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Frequency of the WHO metabolic syndrome in European cohorts, and an alternative definition of an insulin resistance syndrome

Balkau, Beverley; Charles, Marie-Aline; Drivsholm, Thomas; Borch-Johnsen, Knut; Wareham, Nick; Yudkin, John S; Morris, Richard; Zavaroni, Ivana; van Dam, Rob and Feskins, Edith, et al. (2002) In Diabetes & Metabolism1996-01-01+01:00 28(5). p.364-376
Abstract
BACKGROUND: To describe the frequency, in some European populations, of the World Health Organisation (WHO) defined metabolic syndrome and to compare the frequency of this syndrome with an alternative definition for non-diabetic subjects, called the insulin resistance syndrome proposed by the European Group for the Study of Insulin Resistance (EGIR). METHODS: Investigators of eight European studies contributed, according to a written protocol, the frequencies of abnormalities of these two syndromes, by sex and age class, as well as the overall frequencies of the syndromes and the average number of abnormalities: 8200 men and 9363 women were included. RESULTS: The frequency of both syndromes increased with age and was almost always higher... (More)
BACKGROUND: To describe the frequency, in some European populations, of the World Health Organisation (WHO) defined metabolic syndrome and to compare the frequency of this syndrome with an alternative definition for non-diabetic subjects, called the insulin resistance syndrome proposed by the European Group for the Study of Insulin Resistance (EGIR). METHODS: Investigators of eight European studies contributed, according to a written protocol, the frequencies of abnormalities of these two syndromes, by sex and age class, as well as the overall frequencies of the syndromes and the average number of abnormalities: 8200 men and 9363 women were included. RESULTS: The frequency of both syndromes increased with age and was almost always higher in men than women for a given age. In non-diabetic subjects the frequency of the WHO syndrome varied between 7% and 36% for men 40 to 55 years; for women of the same age, between 5% and 22%. The EGIR syndrome was less frequent than the WHO syndrome (1% to 22% in men, 1% to 14% in women 40-55 years), and in men this was mainly due to the differing definitions of central obesity, as the WHO definition included overall obesity, BMI > or = 30 kg/m(2). CONCLUSIONS: There is great variability in the frequency of the syndrome between different populations, due to the differing frequencies of the abnormalities and no doubt to the differing methodologies of measurement. Prospective studies and advances in the knowledge of physio-pathological mechanisms are required to determine the most appropriate and practical definition of the syndrome. (Less)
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Diabetes & Metabolism1996-01-01+01:00
volume
28
issue
5
pages
364 - 376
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Masson Editeur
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  • pmid:12461473
  • scopus:0036861687
ISSN
1878-1780
language
English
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yes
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4d096681-1a82-470a-8b8a-702bc4e132e5 (old id 1123781)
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http://www.masson.fr/masson/portal/bookmark;jsessionid=5835E1B5FB8A1A9A0DA4F8EA61F69C4B.lbmastin3?Global=1&Page=18&MenuIdSelected=106&MenuItemSelected=0&MenuSupportSelected=&CodeRevue4=DM&CodeProduct4=535&Path=REVUE/DM/2002/28/5/ARTICLE1110832753.xml&Locations=&Pos=3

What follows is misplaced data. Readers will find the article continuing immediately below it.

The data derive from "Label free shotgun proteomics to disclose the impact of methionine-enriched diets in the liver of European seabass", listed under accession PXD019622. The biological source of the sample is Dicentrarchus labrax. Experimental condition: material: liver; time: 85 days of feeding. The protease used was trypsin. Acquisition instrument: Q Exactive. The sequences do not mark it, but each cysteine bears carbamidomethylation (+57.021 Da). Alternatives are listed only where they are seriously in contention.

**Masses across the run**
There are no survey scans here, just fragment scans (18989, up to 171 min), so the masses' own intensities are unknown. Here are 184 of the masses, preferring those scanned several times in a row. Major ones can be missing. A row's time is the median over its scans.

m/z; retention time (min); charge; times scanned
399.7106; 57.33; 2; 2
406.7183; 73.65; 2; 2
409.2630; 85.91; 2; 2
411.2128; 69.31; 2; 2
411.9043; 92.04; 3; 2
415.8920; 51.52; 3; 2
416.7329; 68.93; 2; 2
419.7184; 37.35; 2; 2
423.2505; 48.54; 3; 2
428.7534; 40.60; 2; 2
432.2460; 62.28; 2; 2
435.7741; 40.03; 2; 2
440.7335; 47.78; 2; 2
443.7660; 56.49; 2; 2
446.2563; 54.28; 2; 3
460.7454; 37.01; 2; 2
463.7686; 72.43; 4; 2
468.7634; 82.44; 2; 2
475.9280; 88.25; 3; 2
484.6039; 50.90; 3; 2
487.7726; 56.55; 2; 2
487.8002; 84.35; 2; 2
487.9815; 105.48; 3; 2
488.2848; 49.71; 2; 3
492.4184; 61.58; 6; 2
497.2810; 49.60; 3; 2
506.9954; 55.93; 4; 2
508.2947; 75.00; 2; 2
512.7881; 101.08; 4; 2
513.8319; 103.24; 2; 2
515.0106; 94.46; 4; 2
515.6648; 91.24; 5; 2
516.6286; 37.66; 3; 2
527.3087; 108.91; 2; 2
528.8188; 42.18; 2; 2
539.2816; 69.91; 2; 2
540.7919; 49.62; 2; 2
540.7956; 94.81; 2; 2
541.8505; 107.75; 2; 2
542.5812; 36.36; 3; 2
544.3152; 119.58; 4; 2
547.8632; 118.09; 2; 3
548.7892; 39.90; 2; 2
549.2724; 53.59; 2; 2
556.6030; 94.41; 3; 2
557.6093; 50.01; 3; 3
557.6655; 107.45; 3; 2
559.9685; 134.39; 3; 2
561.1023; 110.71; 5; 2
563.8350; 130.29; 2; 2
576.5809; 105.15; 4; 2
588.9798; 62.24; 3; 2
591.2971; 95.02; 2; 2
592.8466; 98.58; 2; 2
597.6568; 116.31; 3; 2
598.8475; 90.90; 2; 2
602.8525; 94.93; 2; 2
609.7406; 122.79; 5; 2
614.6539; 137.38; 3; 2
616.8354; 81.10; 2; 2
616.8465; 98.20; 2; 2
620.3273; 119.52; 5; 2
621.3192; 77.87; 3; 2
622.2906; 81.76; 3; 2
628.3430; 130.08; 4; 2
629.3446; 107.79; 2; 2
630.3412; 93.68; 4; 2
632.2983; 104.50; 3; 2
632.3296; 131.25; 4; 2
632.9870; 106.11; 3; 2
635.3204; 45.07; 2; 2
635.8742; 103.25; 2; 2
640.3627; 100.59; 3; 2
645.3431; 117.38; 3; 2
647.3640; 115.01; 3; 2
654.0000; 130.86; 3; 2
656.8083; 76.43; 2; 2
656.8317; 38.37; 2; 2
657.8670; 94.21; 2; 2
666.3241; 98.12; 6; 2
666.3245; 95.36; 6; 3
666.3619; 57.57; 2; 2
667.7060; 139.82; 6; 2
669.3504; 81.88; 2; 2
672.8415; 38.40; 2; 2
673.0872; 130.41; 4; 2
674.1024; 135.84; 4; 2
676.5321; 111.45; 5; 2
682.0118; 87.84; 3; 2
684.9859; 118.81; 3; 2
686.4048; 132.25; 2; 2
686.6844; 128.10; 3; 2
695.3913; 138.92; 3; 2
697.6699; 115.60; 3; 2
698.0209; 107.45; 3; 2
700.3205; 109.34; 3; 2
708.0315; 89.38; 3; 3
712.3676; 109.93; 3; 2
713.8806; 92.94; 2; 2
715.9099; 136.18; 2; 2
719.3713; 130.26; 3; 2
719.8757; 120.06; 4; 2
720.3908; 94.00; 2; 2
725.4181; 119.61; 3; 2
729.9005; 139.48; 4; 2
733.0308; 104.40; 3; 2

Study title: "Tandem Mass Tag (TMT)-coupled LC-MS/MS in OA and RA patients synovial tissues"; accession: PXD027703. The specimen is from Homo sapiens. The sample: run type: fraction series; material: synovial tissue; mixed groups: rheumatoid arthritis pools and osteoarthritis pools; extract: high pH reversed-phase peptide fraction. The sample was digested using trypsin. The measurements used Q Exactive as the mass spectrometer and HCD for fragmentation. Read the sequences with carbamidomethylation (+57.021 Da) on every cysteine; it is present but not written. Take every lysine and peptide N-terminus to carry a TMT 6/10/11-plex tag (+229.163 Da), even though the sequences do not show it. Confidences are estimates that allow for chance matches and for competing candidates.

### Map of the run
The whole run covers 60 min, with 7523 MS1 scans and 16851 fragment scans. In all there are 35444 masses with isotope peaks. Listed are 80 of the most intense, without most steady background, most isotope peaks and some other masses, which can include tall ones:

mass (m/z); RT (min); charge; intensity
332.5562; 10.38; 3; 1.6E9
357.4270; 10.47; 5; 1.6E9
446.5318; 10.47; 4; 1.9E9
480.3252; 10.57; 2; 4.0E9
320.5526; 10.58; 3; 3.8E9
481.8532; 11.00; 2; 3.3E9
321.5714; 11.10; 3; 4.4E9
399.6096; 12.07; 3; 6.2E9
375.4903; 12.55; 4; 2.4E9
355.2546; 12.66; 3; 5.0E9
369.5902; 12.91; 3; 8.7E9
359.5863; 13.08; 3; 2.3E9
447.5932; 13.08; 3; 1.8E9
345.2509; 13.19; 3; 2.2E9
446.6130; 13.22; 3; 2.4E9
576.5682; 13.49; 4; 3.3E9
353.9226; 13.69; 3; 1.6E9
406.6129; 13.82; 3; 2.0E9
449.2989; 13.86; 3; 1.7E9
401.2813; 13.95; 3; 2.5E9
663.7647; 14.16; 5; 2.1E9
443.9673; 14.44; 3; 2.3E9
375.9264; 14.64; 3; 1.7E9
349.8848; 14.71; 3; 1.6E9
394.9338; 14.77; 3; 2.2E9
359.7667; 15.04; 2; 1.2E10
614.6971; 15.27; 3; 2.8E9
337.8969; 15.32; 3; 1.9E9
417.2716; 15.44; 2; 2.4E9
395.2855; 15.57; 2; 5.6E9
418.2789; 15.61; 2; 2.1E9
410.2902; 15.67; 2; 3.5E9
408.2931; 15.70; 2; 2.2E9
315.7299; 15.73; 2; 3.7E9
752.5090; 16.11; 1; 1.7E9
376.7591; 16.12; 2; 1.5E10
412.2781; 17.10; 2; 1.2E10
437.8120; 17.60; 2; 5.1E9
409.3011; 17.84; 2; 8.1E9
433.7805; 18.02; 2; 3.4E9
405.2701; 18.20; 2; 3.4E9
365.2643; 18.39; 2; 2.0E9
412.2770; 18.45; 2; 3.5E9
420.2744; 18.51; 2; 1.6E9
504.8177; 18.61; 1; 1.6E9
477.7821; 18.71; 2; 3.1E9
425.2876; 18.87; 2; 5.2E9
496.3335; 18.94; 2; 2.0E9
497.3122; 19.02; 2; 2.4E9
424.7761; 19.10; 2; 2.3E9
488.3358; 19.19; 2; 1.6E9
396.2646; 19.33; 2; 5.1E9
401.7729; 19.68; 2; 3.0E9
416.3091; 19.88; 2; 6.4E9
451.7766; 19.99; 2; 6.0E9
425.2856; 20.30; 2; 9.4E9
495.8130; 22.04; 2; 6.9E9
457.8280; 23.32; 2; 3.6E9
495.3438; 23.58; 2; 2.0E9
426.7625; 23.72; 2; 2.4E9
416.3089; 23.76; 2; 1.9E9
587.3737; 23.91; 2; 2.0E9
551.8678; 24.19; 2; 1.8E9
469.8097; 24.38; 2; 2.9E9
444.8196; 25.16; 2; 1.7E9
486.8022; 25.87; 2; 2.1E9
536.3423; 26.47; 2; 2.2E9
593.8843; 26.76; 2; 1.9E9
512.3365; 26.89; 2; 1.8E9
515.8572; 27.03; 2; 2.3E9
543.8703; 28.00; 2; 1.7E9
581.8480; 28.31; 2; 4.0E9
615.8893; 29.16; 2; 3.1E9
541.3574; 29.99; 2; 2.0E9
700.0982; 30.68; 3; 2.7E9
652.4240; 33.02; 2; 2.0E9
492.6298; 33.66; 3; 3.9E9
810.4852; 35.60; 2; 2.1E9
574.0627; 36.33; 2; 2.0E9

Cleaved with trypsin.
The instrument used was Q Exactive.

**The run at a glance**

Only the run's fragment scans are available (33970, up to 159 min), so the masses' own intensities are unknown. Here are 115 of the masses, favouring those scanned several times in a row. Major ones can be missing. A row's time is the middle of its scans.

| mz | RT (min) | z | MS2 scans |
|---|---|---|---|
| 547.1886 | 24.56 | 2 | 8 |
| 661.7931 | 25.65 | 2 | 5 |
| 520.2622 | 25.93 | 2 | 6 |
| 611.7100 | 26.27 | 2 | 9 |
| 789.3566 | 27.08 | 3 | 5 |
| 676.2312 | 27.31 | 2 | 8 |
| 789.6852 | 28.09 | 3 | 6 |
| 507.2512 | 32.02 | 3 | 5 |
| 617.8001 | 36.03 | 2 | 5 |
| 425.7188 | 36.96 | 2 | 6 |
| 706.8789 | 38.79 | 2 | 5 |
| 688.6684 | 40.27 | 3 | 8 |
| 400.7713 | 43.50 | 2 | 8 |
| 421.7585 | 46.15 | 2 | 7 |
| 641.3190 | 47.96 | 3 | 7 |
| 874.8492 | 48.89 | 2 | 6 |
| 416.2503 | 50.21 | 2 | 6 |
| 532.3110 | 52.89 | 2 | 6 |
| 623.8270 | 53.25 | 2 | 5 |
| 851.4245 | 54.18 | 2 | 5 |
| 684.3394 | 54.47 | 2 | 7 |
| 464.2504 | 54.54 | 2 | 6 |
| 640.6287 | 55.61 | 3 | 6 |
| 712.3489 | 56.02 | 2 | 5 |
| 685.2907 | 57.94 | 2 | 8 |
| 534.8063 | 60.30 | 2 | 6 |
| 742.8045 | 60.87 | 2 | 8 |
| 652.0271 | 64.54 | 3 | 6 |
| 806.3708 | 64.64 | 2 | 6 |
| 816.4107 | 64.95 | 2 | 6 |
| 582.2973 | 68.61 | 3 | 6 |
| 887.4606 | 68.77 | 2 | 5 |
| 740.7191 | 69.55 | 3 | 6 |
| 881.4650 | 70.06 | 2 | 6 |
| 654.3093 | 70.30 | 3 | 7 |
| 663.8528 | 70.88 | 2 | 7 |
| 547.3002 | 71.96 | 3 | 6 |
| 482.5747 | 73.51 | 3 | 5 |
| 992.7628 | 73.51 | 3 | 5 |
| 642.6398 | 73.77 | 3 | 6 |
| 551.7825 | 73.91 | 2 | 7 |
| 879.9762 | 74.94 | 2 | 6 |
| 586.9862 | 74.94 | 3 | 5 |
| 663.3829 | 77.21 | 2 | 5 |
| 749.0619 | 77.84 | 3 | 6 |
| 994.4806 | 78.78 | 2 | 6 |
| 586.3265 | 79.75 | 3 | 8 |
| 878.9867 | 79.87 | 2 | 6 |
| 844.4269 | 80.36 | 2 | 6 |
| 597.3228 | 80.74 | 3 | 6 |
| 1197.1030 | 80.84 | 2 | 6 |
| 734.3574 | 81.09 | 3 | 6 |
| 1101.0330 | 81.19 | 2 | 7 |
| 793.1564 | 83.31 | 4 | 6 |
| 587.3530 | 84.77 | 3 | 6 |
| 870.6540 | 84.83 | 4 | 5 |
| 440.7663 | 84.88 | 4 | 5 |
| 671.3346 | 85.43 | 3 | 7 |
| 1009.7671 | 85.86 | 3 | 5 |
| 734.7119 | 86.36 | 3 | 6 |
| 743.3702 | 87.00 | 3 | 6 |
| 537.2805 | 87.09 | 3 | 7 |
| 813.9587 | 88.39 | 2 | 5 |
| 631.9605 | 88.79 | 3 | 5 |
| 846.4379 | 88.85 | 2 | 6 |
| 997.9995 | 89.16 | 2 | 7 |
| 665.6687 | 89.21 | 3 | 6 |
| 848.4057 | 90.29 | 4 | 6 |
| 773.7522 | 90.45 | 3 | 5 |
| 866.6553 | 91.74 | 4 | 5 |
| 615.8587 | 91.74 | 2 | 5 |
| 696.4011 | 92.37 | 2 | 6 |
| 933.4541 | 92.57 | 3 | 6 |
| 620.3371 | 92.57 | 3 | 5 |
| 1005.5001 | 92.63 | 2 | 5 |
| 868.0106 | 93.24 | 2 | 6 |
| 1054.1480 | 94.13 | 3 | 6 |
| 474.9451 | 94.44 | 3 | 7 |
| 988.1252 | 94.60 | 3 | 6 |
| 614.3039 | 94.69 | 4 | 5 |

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@article{4d096681-1a82-470a-8b8a-702bc4e132e5,
  abstract     = {BACKGROUND: To describe the frequency, in some European populations, of the World Health Organisation (WHO) defined metabolic syndrome and to compare the frequency of this syndrome with an alternative definition for non-diabetic subjects, called the insulin resistance syndrome proposed by the European Group for the Study of Insulin Resistance (EGIR). METHODS: Investigators of eight European studies contributed, according to a written protocol, the frequencies of abnormalities of these two syndromes, by sex and age class, as well as the overall frequencies of the syndromes and the average number of abnormalities: 8200 men and 9363 women were included. RESULTS: The frequency of both syndromes increased with age and was almost always higher in men than women for a given age. In non-diabetic subjects the frequency of the WHO syndrome varied between 7% and 36% for men 40 to 55 years; for women of the same age, between 5% and 22%. The EGIR syndrome was less frequent than the WHO syndrome (1% to 22% in men, 1% to 14% in women 40-55 years), and in men this was mainly due to the differing definitions of central obesity, as the WHO definition included overall obesity, BMI > or = 30 kg/m(2). CONCLUSIONS: There is great variability in the frequency of the syndrome between different populations, due to the differing frequencies of the abnormalities and no doubt to the differing methodologies of measurement. Prospective studies and advances in the knowledge of physio-pathological mechanisms are required to determine the most appropriate and practical definition of the syndrome.},
  author       = {Balkau, Beverley and Charles, Marie-Aline and Drivsholm, Thomas and Borch-Johnsen, Knut and Wareham, Nick and Yudkin, John S and Morris, Richard and Zavaroni, Ivana and van Dam, Rob and Feskins, Edith and Gabriel, Rafael and Diet, Malmo and Nilsson, Peter and Hedblad, Bo},
  issn         = {1878-1780},
  language     = {eng},
  number       = {5},
  pages        = {364--376},
  publisher    = {Masson Editeur},
  series       = {Diabetes & Metabolism1996-01-01+01:00},
  title        = {Frequency of the WHO metabolic syndrome in European cohorts, and an alternative definition of an insulin resistance syndrome},
  volume       = {28},
  year         = {2002},
}